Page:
Napkin Sketch: Life-Saving Fire Hose Nozzles

Necessity is the mother of invention, but when three million gallons of liquid hydrocarbon explodes in front of you, waiting for mother to call isn’t an option. While the event was cataclysmic, it inspired the invention of the variable flow fire nozzle now used by fire departments around the world.

Volunteer firefighter Clyde McMillian arrived at The Standard Oil Company in Whiting, Indiana on the morning of August 27, 1955. Just after sunrise, the nation’s largest oil refinery erupted in a fireball so huge, residents thought it might be the end of the world. One witness said “I thought the sun had exploded,” while others were certain that Russia had finally dropped the atomic bomb on the United States. The blast shattered windows nearly 50 miles away.

McMillan was fighting the blaze to the best of his, and his fire hose’s, ability. When a tank of naphtha exploded, the nozzle on his hose did not have a spray pattern wide enough to protect him. His only choice was to drop the hose run. McMillan suffered third-degree burns on his back, legs, and arms. He was down, but he wasn’t going to let this happen to another firefighter.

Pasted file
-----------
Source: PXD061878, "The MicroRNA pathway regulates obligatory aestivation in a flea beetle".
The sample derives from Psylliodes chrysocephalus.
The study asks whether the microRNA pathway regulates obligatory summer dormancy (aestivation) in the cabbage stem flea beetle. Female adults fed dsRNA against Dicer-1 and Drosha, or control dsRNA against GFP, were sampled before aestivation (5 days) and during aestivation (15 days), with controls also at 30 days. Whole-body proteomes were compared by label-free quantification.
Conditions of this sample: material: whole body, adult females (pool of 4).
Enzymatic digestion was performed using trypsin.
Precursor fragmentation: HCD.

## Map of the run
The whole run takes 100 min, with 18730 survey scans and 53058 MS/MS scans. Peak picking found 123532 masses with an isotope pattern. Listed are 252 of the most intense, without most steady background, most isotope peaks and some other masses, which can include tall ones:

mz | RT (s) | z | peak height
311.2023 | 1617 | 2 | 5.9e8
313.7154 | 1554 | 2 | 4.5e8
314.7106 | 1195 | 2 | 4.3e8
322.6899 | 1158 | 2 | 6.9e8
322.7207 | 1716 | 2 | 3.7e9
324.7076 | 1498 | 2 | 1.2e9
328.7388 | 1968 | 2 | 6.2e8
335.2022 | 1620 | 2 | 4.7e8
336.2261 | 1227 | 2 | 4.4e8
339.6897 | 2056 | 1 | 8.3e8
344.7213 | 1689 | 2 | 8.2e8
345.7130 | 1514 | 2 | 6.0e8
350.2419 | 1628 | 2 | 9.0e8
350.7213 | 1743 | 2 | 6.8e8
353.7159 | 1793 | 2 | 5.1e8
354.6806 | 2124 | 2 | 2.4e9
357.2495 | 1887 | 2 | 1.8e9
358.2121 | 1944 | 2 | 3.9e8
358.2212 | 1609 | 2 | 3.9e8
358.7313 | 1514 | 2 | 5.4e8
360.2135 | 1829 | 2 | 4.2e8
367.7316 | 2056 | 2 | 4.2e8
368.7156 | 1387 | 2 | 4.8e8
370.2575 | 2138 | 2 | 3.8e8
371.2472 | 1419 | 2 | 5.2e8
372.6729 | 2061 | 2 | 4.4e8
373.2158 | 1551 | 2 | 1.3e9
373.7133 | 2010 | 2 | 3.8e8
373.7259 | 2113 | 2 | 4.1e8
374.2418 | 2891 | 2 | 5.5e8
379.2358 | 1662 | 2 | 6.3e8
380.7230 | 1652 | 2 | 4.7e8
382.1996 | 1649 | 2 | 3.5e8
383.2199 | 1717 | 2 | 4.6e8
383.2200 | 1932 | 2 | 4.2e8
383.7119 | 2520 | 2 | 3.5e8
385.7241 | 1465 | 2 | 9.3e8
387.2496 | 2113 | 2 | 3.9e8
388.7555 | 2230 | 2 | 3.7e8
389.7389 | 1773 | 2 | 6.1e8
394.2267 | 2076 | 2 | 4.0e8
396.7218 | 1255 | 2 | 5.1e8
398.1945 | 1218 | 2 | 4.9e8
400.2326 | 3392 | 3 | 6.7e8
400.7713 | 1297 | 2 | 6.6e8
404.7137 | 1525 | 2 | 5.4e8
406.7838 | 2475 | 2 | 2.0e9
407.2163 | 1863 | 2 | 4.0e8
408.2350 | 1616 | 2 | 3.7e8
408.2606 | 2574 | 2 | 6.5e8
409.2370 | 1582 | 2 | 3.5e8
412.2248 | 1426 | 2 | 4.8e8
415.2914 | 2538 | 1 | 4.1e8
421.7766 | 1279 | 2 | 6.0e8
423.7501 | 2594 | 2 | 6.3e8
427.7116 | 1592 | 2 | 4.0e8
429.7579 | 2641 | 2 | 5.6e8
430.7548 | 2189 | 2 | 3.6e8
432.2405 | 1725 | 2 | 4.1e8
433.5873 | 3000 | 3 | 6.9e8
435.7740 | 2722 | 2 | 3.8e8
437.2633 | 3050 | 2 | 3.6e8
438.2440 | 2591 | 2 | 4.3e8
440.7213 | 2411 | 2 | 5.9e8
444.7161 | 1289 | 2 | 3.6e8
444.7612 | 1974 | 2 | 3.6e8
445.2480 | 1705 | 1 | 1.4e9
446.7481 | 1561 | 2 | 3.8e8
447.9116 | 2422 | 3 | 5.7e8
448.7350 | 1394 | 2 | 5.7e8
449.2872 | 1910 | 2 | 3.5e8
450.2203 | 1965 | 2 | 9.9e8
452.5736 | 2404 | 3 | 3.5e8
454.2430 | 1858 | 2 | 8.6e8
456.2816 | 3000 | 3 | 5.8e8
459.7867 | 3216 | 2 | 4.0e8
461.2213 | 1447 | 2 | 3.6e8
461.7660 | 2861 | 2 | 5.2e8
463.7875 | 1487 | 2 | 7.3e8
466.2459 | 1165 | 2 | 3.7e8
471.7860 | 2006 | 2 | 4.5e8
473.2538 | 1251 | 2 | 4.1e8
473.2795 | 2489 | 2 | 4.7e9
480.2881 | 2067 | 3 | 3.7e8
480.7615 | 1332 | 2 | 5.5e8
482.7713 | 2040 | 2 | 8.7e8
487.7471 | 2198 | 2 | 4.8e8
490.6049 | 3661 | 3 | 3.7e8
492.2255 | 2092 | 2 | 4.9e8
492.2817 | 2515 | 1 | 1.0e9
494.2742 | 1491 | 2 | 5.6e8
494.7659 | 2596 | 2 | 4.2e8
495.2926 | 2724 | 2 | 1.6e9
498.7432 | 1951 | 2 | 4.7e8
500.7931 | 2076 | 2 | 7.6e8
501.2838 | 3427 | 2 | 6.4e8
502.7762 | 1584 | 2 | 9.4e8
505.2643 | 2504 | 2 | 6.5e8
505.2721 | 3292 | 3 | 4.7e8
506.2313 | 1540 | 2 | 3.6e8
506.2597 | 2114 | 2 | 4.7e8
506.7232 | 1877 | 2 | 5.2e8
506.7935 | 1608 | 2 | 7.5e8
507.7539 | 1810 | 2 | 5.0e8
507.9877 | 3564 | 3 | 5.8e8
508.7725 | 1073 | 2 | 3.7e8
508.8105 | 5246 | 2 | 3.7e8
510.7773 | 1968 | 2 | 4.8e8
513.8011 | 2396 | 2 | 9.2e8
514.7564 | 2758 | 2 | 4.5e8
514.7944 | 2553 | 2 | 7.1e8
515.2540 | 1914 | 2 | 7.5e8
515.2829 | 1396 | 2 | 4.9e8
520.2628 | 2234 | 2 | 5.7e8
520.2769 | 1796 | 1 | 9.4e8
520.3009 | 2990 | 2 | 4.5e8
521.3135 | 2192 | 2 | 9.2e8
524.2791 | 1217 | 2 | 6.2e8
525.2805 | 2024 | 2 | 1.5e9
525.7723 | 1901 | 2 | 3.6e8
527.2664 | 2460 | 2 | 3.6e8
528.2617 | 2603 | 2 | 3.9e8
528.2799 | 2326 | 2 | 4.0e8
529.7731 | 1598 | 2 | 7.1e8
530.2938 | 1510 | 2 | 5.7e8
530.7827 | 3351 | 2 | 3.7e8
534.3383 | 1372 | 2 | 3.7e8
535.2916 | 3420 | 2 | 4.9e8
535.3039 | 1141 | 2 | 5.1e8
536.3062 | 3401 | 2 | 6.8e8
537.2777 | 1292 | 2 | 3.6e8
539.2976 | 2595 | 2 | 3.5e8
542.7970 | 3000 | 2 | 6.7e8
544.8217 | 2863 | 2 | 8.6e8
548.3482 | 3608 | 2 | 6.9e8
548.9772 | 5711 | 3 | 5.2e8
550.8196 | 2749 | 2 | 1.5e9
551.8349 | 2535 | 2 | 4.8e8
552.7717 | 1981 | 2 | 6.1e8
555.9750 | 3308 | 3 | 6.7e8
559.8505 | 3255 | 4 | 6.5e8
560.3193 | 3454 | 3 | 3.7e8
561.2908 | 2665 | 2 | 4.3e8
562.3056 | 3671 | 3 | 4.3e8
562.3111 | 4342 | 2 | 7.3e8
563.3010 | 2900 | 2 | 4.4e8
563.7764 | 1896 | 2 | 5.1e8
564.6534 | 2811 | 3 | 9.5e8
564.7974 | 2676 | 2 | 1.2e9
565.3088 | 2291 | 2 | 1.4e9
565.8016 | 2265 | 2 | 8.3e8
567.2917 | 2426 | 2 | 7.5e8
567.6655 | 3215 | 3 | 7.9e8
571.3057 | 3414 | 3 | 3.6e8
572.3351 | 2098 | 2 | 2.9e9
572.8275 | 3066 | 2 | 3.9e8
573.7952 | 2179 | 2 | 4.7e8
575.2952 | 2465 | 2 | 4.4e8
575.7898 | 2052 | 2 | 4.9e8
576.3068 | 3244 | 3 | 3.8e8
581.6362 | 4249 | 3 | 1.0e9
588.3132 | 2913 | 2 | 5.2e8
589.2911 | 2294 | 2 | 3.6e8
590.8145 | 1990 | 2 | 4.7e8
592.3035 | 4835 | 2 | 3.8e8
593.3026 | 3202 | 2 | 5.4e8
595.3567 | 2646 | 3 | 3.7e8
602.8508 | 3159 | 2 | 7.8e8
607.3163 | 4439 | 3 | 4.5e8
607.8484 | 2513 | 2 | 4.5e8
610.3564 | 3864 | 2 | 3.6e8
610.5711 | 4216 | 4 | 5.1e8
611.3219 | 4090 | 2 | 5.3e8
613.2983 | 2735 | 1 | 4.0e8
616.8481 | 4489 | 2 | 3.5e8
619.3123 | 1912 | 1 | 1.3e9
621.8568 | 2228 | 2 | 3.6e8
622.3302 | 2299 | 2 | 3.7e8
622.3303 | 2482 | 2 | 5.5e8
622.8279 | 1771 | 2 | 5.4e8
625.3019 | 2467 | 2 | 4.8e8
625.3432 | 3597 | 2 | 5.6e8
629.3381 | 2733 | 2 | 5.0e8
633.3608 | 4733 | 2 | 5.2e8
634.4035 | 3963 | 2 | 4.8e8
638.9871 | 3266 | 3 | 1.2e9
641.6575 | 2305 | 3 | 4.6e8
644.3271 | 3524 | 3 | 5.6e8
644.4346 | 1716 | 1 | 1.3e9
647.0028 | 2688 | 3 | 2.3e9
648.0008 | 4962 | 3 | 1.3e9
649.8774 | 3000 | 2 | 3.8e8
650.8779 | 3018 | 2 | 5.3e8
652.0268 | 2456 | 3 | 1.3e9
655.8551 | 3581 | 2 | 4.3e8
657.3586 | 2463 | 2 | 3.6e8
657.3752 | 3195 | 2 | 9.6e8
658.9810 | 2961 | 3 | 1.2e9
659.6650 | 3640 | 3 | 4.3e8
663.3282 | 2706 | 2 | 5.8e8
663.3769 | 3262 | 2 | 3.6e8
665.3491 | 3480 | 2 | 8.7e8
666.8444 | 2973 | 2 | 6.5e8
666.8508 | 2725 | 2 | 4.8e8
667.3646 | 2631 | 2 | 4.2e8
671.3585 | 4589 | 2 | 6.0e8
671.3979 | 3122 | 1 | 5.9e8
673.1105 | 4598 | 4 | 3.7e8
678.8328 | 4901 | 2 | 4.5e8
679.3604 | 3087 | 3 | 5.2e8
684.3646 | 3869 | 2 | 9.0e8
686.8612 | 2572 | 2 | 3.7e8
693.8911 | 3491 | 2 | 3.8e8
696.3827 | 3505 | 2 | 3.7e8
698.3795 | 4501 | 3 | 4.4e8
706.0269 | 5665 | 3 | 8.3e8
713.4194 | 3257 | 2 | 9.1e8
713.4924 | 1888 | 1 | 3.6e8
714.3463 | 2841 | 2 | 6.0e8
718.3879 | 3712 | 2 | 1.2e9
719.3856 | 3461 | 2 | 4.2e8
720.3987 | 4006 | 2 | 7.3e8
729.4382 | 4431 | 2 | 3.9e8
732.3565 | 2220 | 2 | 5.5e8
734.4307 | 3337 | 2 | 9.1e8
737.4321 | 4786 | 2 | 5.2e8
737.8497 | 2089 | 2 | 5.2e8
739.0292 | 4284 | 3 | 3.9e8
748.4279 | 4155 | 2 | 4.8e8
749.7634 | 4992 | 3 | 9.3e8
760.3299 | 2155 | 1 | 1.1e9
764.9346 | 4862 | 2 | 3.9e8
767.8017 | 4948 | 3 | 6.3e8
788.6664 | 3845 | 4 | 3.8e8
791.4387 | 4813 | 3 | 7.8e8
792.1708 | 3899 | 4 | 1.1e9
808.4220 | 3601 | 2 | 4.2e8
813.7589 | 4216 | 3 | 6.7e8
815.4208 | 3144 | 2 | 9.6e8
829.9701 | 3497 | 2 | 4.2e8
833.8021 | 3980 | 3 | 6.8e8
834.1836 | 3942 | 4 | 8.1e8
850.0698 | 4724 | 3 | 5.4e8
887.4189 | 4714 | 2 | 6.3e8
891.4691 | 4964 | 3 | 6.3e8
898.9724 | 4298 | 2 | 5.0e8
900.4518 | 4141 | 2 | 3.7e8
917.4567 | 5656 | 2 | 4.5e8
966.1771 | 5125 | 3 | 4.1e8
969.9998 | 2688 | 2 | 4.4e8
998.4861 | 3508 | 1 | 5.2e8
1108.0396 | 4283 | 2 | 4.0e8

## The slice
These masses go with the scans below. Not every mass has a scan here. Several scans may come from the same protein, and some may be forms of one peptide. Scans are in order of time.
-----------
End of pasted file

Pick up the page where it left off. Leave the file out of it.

Simply put: The nozzle was ineffective. The spray was inconsistent, and couldn’t compensate for unpredictable water pressures. After recovering, Clyde McMillian founded The Fire Task Force in Gary, Indiana. This new company focused on one thing: water.  

The Fire Task Force eventually became Task Force Tips, and grew into a trusted international company when McMillian began scribbling on a cocktail napkin. On May 10, 1968 he drew a diagram for a variable-speed, or “automatic,” nozzle. Similar to an automatic transmission in a car, the correct nozzle is automatically chosen as the speed of the water flow increases or decreases. 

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The original napkin sketch is on display in the Task Force Tips Fire Museum.

Success for his new company wasn’t immediate.  The first nozzle wasn’t sold until 1970, and by 1972 the business was still housed in the McMillian family basement. But good ideas find their way. By 1976, they were a $250,000 company (equivalent to $1.13 million today).

It’s a trait shared by our engineers at Custom Powder Systems. The ideas may seem fanciful at first, but the ultimate test is not what people think of the idea… but rather if the idea becomes useful. Some of our finest ideas have come from an off-handed comment while brainstorming, but good engineers know to file these ideas away. Sometimes on an app, sometimes in a file cabinet, and sometimes on a napkin.

Finding solutions is what we at Custom Powder Systems do each day. We are at our best when challenged by the things that other companies think can’t be done. We are always inspired by great thinkers like Clyde McMillan and appreciate good ideas can come to all of us at the most unexpected times.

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